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Methylenetetrahydrofolate Reductase (MTHFR), DNA Analysis

Test code(s) 36165, 10078 (NY), 17911

Question 1. What is methylenetetrahydrofolate reductase (MTHFR) DNA analysis, and what conditions are associated with the variants tested?

MTHFR DNA analysis tests for the presence or absence of two variants in the MTHFR gene: C677T and A1298C. These variants result in reduced MTHFR enzyme activity. Reduced MTHFR enzyme activity is a genetic risk factor for hyperhomocysteinemia, especially when present with low serum folate levels.1

Mild to moderate hyperhomocysteinemia was previously thought to be a risk factor for coronary artery disease (CAD) and venous thromboembolism. However, an association between MTHFR variants, hyperhomocysteinemia, and increased risk for thromboembolism is not supported by current literature.1 Therefore, the utility of MTHFR variant testing in the evaluation of venous thromboembolism and adverse pregnancy outcome is uncertain and is not recommended by the American College of Medical Genetics and Genomics (ACMG) or the American Congress of Obstetricians and Gynecologists (ACOG).1

Question 2. Can I test my patient while he/she is anticoagulated with heparin or warfarin?

Yes. This genetic test is performed by extracting DNA from the patient’s leukocytes and then testing that DNA for the presence or absence of two MTHFR gene variants (C677T and A1298C). Heparin and warfarin are not known to affect this testing methodology.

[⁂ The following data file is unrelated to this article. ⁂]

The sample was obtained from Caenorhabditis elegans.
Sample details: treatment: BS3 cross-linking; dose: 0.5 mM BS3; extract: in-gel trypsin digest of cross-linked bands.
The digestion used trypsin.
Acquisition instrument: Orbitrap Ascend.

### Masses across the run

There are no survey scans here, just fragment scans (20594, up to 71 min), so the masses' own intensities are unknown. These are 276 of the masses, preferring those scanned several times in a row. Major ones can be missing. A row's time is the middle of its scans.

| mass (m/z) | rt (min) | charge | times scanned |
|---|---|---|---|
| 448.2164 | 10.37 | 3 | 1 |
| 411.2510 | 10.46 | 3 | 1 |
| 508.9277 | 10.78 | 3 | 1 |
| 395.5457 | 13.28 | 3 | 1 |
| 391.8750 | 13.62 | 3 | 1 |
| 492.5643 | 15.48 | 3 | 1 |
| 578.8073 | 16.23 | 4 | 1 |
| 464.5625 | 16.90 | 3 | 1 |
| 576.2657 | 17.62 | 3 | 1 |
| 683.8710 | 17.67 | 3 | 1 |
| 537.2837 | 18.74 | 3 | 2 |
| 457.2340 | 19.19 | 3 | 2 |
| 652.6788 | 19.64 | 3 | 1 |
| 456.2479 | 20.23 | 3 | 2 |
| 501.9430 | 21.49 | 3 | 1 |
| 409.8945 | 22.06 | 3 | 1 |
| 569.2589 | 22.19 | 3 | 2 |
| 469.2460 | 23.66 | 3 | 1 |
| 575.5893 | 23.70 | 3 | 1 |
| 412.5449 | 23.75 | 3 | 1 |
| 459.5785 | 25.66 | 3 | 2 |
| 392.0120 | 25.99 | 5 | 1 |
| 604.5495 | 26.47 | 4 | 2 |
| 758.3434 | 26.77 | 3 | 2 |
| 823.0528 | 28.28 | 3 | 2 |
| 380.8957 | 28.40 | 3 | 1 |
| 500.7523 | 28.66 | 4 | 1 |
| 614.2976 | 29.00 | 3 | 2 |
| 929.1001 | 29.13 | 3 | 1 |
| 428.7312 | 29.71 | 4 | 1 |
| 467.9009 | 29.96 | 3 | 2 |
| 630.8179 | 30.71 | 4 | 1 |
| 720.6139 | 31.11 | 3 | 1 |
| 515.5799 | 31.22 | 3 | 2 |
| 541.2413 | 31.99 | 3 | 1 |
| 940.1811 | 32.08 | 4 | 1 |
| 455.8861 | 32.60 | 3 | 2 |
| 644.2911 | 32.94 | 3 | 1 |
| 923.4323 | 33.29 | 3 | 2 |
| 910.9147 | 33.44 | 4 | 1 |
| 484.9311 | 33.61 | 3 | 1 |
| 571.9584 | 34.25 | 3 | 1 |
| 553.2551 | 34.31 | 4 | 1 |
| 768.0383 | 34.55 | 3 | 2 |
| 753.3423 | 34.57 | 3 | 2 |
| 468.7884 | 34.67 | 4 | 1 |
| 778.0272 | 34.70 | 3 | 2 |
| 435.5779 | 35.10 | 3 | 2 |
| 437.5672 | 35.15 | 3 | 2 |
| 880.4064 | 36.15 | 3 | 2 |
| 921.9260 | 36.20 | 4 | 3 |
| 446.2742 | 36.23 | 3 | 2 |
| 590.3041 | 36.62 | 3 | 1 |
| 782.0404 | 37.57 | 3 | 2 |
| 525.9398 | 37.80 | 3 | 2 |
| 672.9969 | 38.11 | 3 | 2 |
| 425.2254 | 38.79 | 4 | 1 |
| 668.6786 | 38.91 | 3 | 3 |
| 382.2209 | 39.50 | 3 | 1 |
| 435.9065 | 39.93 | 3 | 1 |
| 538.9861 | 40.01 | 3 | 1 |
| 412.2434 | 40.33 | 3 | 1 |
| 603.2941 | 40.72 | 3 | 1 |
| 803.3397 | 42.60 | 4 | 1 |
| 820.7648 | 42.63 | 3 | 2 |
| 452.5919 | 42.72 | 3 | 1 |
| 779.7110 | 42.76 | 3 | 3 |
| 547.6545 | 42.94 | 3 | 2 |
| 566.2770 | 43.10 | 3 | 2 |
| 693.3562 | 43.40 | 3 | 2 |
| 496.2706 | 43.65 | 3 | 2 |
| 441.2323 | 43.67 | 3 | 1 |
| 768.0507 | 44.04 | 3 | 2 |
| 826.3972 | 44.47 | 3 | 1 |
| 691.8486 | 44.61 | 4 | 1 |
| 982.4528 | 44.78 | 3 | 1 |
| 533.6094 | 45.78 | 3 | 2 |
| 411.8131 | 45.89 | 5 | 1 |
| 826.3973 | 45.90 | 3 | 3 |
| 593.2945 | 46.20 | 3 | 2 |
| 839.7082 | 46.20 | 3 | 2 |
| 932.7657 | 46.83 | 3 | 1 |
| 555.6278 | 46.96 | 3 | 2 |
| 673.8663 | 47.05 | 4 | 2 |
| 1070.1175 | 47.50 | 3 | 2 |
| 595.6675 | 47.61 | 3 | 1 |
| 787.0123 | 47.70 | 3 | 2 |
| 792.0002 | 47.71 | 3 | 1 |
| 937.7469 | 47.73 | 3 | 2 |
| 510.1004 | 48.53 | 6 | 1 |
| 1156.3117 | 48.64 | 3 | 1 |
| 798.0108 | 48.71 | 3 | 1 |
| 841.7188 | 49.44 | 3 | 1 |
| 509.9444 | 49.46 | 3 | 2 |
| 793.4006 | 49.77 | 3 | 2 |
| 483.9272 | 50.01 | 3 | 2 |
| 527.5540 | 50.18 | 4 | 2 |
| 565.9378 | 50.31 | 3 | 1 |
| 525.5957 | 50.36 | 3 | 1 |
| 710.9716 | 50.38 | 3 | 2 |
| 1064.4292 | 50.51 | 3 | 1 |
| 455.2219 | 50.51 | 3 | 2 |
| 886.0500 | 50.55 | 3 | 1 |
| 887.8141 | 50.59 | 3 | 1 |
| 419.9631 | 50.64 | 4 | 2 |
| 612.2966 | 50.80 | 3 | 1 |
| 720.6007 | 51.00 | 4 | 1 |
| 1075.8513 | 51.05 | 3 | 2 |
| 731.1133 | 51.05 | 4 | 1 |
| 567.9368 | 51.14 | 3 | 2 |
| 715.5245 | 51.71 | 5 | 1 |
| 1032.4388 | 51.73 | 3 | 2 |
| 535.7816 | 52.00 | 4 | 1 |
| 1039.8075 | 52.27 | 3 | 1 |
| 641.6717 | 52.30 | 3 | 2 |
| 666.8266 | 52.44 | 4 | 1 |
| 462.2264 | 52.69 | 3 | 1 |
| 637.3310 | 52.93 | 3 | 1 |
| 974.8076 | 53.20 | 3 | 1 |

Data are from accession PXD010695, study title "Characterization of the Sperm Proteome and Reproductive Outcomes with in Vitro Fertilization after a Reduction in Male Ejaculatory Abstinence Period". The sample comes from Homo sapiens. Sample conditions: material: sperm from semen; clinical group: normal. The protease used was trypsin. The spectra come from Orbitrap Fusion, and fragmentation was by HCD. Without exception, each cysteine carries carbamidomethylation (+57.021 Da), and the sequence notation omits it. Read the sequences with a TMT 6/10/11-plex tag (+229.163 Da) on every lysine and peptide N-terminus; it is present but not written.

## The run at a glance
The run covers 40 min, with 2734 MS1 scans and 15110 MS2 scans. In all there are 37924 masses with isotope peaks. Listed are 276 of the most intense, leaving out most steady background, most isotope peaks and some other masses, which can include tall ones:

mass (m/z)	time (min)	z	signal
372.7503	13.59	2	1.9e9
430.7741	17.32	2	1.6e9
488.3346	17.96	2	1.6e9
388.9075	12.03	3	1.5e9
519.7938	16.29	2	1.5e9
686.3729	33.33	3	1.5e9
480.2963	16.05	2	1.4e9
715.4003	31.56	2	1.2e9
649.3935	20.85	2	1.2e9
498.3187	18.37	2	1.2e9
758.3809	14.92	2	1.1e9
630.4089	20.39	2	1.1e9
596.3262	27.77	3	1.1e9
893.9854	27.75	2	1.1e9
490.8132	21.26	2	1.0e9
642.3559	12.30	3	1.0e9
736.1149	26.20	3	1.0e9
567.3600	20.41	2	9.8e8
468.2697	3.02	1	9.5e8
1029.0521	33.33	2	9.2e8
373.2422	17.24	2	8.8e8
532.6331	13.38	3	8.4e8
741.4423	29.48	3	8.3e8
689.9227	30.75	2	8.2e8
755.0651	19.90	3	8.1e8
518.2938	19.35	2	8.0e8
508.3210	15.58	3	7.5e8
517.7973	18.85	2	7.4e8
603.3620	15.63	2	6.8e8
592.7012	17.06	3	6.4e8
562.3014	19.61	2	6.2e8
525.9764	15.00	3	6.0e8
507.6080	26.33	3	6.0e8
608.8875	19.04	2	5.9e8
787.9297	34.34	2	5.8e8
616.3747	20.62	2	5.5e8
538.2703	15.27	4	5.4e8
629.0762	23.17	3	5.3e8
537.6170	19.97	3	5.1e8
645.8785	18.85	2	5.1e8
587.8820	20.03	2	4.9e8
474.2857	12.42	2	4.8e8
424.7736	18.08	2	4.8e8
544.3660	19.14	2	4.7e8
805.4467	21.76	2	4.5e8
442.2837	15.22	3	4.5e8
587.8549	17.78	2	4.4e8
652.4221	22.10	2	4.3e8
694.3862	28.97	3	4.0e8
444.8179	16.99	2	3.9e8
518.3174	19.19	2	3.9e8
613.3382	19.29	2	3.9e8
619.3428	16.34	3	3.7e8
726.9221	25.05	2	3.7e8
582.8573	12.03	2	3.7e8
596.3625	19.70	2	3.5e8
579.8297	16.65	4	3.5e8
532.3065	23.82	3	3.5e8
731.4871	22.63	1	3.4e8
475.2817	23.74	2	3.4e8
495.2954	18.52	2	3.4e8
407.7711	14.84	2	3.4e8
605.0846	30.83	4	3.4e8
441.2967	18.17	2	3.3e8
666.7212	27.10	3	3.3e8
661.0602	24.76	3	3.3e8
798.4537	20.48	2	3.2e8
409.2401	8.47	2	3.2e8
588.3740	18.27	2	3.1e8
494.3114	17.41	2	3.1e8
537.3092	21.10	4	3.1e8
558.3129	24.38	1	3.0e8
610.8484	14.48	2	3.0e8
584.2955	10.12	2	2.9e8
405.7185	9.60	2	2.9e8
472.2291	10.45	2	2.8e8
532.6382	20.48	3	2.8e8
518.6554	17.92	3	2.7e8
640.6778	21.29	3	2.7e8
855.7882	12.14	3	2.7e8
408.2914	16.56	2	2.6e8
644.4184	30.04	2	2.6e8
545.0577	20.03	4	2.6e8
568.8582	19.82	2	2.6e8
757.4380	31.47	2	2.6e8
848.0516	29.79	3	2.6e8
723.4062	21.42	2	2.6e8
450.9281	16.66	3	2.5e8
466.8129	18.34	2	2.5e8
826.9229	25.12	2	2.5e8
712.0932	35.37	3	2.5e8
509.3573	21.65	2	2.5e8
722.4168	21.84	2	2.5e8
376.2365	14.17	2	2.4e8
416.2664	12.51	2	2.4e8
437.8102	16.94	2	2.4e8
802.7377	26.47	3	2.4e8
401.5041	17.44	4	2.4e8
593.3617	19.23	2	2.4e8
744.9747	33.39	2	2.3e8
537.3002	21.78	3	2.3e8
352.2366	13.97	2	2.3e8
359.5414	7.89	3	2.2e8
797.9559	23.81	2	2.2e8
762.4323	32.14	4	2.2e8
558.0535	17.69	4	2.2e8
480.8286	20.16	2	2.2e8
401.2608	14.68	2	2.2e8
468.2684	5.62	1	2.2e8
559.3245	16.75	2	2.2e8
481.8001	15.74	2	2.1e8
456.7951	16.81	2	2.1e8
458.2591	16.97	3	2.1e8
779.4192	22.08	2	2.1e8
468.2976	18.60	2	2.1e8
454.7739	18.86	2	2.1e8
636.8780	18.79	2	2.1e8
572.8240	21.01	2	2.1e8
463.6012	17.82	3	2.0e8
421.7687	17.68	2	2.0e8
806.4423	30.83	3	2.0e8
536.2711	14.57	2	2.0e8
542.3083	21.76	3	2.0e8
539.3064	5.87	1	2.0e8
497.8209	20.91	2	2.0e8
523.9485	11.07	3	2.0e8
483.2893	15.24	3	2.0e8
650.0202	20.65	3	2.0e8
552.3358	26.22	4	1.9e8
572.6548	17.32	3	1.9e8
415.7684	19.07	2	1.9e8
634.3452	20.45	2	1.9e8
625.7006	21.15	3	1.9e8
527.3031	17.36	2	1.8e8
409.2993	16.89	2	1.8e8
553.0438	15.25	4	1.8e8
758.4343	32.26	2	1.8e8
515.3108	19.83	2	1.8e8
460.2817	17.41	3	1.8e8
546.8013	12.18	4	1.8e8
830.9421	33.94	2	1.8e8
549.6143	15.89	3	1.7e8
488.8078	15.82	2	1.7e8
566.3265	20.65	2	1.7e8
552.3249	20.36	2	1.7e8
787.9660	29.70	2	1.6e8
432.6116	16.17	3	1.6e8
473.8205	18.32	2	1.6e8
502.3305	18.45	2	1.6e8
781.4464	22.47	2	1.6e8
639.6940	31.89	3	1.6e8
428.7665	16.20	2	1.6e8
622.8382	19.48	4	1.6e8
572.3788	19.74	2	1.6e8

Question 3. My patient has had recurrent miscarriages. How do I interpret the result of this test in that context?      

The role of MTHFR variants in miscarriage is controversial; most evidence shows that MTHFR variant status does not predict thrombophilia or pregnancy loss in pregnant women.1,2 Consider investigating the presence or absence of other risk factors.

Question 4. What is the clinical significance of the C677T variant?

Modest positive association has been found between the C677T variant of the MTHFR gene and many other medical complications, such as recurrent pregnancy loss, risk of offspring with neural tube defects, neuropsychiatric disease, and chemotherapy toxicity. Increased risk of CAD and venous thromboembolism and increased plasma homocysteine can be caused by a variety of genetic and nongenetic factors not screened for by this assay. If indicated by a personal or family history of thromboembolism, consider additional testing such as plasma homocysteine levels and factor V Leiden and prothrombin gene mutations.

Question 5. What is the clinical significance of the A1298C variant?

The A1298C variant is not associated with a significantly increased risk for CAD, venous thromboembolism, or adverse pregnancy outcome. Increased risk of CAD and venous thromboembolism and increased plasma homocysteine can be caused by a variety of genetic and nongenetic factors not screened for by this assay. If indicated by a personal or family history of thromboembolism, consider additional testing such as plasma homocysteine levels and factor V Leiden and prothrombin gene mutations.

 

References

  1. Hickey SE, Curry CJ, Toriello HV. ACMG Practice Guideline: lack of evidence for MTHFR polymorphism testing. Genet Med. 2013;15:153-156.
  2. Practice bulletin no.113: inherited thrombophilias in pregnancy. Obstet Gynecol. 2010;116:212-222.
This FAQ is provided for informational purposes only and is not intended as medical advice. A physician’s test selection and interpretation, diagnosis, and patient management decisions should be based on his/her education, clinical expertise, and assessment of the patient.
Document FAQS.66 Version: 1
Version 1 effective 05/08/2015 to present
Version 0 effective 09/12/2012 to 05/07/2015